Before I get into today’s post, please keep in mind that today is a celebration of the life and legacy of a man who brought hope to America. Happy Martin Luther King Day!
Okay, now we talk.
During my Movement Improv class in my freshman year, my teacher always told us something that stuck with me to this day: to “be unapologetic” in everything we do.
At first I was like, ‘HUH?!’ What the heck did that even mean?! I just wanted to get through that class because I had never done improvisation before. I was so afraid of being “wrong” or “messing up.” But here’s the thing: you CAN’T “mess up” in an improvisation class. Why? Because it’s YOUR own, authentic movement!
Not only was he a genius for telling us that, but this idea of being “unapologetic” applies to all areas of life.
I can’t tell you how many times I’ve said the word “sorry” in the past year.
It’s kinda sad, actually. I’ve been trying to be more conscious of it because I do say it quite a bit…..for things that aren’t even my fault. How backwards is that?
This study revealed that women often apologize more than men. This doesn’t mean that men resist taking responsibility for their actions, but it actually means that they “have a higher threshold for what they think warrants reparation.”
If someone walked down the street and bumped into me, I would apologize. If I arrived a minute late to meet a friend, I would apologize. When someone was dancing all up in my space, I would apologize and move away. WHAT? I don’t know where the need to constantly apologize came from, but I do know I’m not alone. Check out this brief podcast about women apologizing more than men.
For me, saying sorry felt like a “verbal hiccup.” The word started to lose its meaning, as things often do when you say or do something too much without thinking. Time to cut that out. I don’t want to let my constant apologies define me as someone who is fearful of what others think; I’m only human, right?
I’ve decided to stop apologizing for little things or things that aren’t even my fault. I’ve decided to stop apologizing for being a woman in the world with a mind, body, and soul. This month, I challenge you to try ditching the following automatic apologies, and see if you notice a change in how you feel about yourself and others.
(Maybe make it one of your “3 In 3” goals I talked about before!)
Things to Stop Apologizing For:
1. Asking for something you want
Imagine you were going to ask your supervisor/boss for a raise because you knew you deserved it. Would you start that sentence with something like, “Sorry, but I was wondering…”? Don’t worry, there’s no shame in it. I have a news flash for you though: no one is perfect, and doubting your own abilities will do nothing but frustrate you, especially in the workplace. If you show up and put in the work, it’s a good thing to be asking for more responsibility or a promotion. Realize that you are allowed to ask for what you want. The worst that can happen is that they’ll say “no.”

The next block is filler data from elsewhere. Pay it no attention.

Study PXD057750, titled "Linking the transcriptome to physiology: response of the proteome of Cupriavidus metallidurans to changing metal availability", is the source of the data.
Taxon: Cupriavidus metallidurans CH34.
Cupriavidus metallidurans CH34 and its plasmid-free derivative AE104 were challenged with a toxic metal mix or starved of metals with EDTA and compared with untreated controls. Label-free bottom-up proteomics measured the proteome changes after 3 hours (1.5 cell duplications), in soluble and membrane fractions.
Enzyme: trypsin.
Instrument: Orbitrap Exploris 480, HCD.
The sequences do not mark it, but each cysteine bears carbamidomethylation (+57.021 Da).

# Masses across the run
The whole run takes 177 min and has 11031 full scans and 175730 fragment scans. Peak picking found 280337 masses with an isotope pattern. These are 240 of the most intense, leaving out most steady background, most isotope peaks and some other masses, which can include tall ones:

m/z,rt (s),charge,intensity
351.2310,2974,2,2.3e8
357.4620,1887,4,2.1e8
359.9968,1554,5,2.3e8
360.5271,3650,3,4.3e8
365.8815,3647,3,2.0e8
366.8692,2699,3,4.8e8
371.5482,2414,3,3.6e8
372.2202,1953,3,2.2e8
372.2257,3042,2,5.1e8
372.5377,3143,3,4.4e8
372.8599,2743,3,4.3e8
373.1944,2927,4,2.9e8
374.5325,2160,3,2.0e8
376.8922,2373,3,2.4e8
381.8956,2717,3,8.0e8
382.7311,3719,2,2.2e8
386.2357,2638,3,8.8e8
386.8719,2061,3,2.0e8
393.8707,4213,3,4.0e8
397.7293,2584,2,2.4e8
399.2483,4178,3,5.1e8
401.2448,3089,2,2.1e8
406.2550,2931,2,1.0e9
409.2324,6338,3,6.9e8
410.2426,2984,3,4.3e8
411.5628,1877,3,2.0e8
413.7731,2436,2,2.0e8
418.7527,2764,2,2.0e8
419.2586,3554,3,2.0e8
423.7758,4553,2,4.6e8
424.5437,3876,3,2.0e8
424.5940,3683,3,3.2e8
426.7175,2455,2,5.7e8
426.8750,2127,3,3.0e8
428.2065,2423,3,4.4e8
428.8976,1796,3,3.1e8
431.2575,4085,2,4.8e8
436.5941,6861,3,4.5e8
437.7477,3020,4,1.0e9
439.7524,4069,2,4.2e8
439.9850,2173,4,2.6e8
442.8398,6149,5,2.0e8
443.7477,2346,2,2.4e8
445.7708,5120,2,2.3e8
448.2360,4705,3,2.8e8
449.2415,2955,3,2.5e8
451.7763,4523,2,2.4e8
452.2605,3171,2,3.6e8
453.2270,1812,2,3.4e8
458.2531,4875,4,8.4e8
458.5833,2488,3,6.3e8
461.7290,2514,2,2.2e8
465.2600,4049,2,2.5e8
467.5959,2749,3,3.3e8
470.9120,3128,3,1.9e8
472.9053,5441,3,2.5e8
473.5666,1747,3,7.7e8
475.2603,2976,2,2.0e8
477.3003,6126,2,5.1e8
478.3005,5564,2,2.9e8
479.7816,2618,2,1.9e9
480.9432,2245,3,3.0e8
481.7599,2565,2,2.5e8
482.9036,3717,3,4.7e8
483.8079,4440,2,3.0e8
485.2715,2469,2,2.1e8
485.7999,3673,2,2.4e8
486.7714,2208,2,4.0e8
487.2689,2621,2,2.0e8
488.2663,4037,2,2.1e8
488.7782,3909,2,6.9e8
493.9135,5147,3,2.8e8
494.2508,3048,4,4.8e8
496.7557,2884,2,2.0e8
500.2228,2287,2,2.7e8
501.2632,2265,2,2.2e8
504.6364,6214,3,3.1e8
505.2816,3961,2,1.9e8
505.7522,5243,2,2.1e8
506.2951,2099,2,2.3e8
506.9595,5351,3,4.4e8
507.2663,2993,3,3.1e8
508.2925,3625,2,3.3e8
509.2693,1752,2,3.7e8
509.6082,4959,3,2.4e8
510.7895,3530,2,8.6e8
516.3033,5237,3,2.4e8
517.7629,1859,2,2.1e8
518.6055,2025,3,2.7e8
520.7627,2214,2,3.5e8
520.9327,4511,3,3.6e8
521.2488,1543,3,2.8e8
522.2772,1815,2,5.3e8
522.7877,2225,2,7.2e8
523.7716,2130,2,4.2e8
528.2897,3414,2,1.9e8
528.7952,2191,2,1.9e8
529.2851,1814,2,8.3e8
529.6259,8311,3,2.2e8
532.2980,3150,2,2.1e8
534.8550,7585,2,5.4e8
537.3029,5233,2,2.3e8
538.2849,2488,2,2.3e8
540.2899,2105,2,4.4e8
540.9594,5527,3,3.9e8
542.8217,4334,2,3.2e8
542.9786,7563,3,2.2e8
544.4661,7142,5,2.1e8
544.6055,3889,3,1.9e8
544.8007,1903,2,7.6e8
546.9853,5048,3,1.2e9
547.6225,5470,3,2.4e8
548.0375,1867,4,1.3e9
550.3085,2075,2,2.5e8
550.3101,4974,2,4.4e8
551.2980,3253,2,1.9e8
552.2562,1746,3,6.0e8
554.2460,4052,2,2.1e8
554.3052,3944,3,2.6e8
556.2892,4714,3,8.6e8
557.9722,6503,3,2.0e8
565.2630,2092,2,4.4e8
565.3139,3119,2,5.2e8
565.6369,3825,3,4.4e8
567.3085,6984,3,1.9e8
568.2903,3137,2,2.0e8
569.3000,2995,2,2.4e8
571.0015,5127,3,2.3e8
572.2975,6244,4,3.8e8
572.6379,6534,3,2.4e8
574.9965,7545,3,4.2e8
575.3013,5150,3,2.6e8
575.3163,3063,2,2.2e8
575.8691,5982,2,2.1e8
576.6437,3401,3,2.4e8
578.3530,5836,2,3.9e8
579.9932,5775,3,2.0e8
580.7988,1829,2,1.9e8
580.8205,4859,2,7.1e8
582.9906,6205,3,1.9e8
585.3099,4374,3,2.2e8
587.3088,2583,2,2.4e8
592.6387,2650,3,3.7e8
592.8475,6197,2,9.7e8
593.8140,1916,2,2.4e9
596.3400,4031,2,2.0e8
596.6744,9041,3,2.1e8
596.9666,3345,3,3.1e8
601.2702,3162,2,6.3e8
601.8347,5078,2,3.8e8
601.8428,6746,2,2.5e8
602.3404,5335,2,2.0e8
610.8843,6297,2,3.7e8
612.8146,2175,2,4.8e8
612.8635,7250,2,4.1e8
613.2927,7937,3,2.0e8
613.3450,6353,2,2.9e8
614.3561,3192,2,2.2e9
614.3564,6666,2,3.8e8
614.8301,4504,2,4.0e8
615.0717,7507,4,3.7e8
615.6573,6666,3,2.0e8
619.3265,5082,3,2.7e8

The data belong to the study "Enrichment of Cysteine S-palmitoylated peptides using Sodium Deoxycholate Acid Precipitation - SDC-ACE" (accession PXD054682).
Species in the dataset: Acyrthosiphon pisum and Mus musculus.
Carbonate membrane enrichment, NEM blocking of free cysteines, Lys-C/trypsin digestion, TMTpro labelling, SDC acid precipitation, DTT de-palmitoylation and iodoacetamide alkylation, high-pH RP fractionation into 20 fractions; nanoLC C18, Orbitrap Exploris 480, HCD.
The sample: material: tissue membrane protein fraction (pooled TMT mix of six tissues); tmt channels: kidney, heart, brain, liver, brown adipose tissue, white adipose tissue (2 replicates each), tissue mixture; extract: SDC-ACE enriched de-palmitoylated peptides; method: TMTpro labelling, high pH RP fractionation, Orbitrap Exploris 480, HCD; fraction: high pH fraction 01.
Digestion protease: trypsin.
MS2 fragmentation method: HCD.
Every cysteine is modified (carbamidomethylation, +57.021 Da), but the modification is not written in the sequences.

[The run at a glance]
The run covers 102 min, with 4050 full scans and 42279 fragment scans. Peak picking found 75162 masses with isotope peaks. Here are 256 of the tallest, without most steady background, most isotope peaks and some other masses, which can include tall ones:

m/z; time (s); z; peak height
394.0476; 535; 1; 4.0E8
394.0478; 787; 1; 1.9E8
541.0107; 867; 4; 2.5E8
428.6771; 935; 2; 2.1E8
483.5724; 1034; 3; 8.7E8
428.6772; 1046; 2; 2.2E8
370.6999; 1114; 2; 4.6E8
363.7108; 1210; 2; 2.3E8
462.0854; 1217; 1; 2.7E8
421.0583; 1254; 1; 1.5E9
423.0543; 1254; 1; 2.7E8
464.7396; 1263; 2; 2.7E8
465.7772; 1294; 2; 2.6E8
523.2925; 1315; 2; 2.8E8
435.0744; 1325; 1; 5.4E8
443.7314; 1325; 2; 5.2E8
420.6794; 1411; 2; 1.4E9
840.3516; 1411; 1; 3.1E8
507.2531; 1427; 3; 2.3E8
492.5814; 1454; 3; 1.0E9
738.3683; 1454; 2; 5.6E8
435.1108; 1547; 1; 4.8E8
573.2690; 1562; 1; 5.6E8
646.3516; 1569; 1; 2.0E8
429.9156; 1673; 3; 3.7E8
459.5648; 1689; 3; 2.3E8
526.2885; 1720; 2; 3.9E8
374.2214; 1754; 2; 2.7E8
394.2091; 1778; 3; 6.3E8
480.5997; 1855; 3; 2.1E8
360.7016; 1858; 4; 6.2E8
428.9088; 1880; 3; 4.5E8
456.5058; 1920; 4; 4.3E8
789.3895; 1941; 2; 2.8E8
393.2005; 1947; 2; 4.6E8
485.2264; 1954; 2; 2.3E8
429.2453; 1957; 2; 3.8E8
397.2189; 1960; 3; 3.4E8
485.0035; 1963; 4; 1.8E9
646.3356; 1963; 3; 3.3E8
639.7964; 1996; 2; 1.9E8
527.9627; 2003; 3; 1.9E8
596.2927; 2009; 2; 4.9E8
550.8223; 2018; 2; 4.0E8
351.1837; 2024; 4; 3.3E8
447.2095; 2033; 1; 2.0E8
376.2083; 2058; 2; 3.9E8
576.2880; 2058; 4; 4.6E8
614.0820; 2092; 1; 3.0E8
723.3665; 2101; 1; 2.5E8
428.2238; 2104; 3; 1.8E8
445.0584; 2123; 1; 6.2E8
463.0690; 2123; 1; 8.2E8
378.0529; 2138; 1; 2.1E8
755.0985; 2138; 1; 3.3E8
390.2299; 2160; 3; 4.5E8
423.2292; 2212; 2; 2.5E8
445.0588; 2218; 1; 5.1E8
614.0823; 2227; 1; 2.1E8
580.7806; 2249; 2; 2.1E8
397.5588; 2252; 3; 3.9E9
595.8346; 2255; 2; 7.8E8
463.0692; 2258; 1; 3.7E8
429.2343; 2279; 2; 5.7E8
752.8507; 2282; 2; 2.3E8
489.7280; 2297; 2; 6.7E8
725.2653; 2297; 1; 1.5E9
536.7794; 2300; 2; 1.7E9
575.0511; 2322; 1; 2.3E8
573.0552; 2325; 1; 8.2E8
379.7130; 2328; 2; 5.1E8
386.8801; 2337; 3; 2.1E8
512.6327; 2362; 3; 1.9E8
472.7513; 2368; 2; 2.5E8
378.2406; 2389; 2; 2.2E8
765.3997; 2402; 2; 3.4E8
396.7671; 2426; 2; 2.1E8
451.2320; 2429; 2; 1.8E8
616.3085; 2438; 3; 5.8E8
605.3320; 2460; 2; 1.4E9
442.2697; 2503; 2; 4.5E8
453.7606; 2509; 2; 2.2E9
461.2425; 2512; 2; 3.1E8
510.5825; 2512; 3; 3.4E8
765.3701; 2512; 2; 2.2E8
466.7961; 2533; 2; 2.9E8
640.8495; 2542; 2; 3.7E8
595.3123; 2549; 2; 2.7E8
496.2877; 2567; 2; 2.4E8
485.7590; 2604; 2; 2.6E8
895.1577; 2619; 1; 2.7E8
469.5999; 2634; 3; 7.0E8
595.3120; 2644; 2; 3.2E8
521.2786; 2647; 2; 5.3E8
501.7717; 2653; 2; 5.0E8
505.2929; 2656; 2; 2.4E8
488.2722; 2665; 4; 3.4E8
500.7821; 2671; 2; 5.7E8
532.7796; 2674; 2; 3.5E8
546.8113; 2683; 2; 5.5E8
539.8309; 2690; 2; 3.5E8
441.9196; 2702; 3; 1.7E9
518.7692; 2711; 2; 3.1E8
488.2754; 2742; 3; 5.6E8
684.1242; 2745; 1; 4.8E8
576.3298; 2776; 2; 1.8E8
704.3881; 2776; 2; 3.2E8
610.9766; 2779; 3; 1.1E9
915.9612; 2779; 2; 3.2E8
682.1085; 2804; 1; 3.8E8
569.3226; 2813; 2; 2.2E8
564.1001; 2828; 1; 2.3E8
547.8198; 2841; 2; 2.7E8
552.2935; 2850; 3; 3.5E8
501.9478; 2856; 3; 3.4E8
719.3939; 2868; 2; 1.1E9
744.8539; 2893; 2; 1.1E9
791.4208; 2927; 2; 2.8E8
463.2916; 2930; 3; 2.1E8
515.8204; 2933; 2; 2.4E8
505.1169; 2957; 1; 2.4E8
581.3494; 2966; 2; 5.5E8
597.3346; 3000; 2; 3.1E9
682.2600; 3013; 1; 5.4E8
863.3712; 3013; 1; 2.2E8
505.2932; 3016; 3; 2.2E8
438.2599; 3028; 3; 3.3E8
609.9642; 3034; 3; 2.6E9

2. Saying “no” to something
I know this one too well! During my sophomore year I accepted almost every offer I received to be in other people’s pieces, and where did that leave me? Miserable, overworked, tired, and stressed all the time. Lesson learned! Know that you are only one person, and you don’t need to (and can’t) do everything to please everyone. You are allowed to decline things that don’t serve you, value your time, and still be kind.
3. Taking up space
How many times have you been in a crowded grocery store or walked down the street and apologized for being in someone’s way? For me, that used to be a huge problem. Politeness and kindness matter, but there’s a big difference between saying “excuse me” and “I’m sorry.” Understand that you were put on this Earth to LIVE. You are allowed to take up space with your body, to move through physical space with your body, and to walk down the street without saying sorry left and right.
4. Stating your opinion
It’s common for us to feel timid about voicing our opinions on something that differs from the majority, especially in school or the workplace. It’s okay to disagree with friends or family too, everyone is entitled to their own opinion. Beginning an opinion with “I’m sorry but…” is usually unnecessary. As long as you’re respectful and still willing to hear the other person’s point of view, there should be no problem.
5. Doing what you love
Growing as a person through college has allowed me to care less and less about what people think. To be honest, most people aren’t thinking about me anyway. That may sound harsh, but honestly, in general, everyone is more concerned with themselves than you may think. All I could do was make up reasons for them to judge me for doing something. Here’s what I say to that: you don’t need to apologize for doing what you love to do, especially if that means doing it by yourself. There is no reason to feel ashamed about spending a night alone, relaxing, reading a good book, or getting something to eat by yourself. Ditching a crowded party for a night in with wine and Netflix? WHERE DO I SIGN UP?!
Oh yeah, tomorrow marks the start of my LAST SEMESTER OF COLLEGE! Let’s go!!!
Now tell me…
- Do you struggled with “over-apologizing?”
- What does your ideal Friday night look like?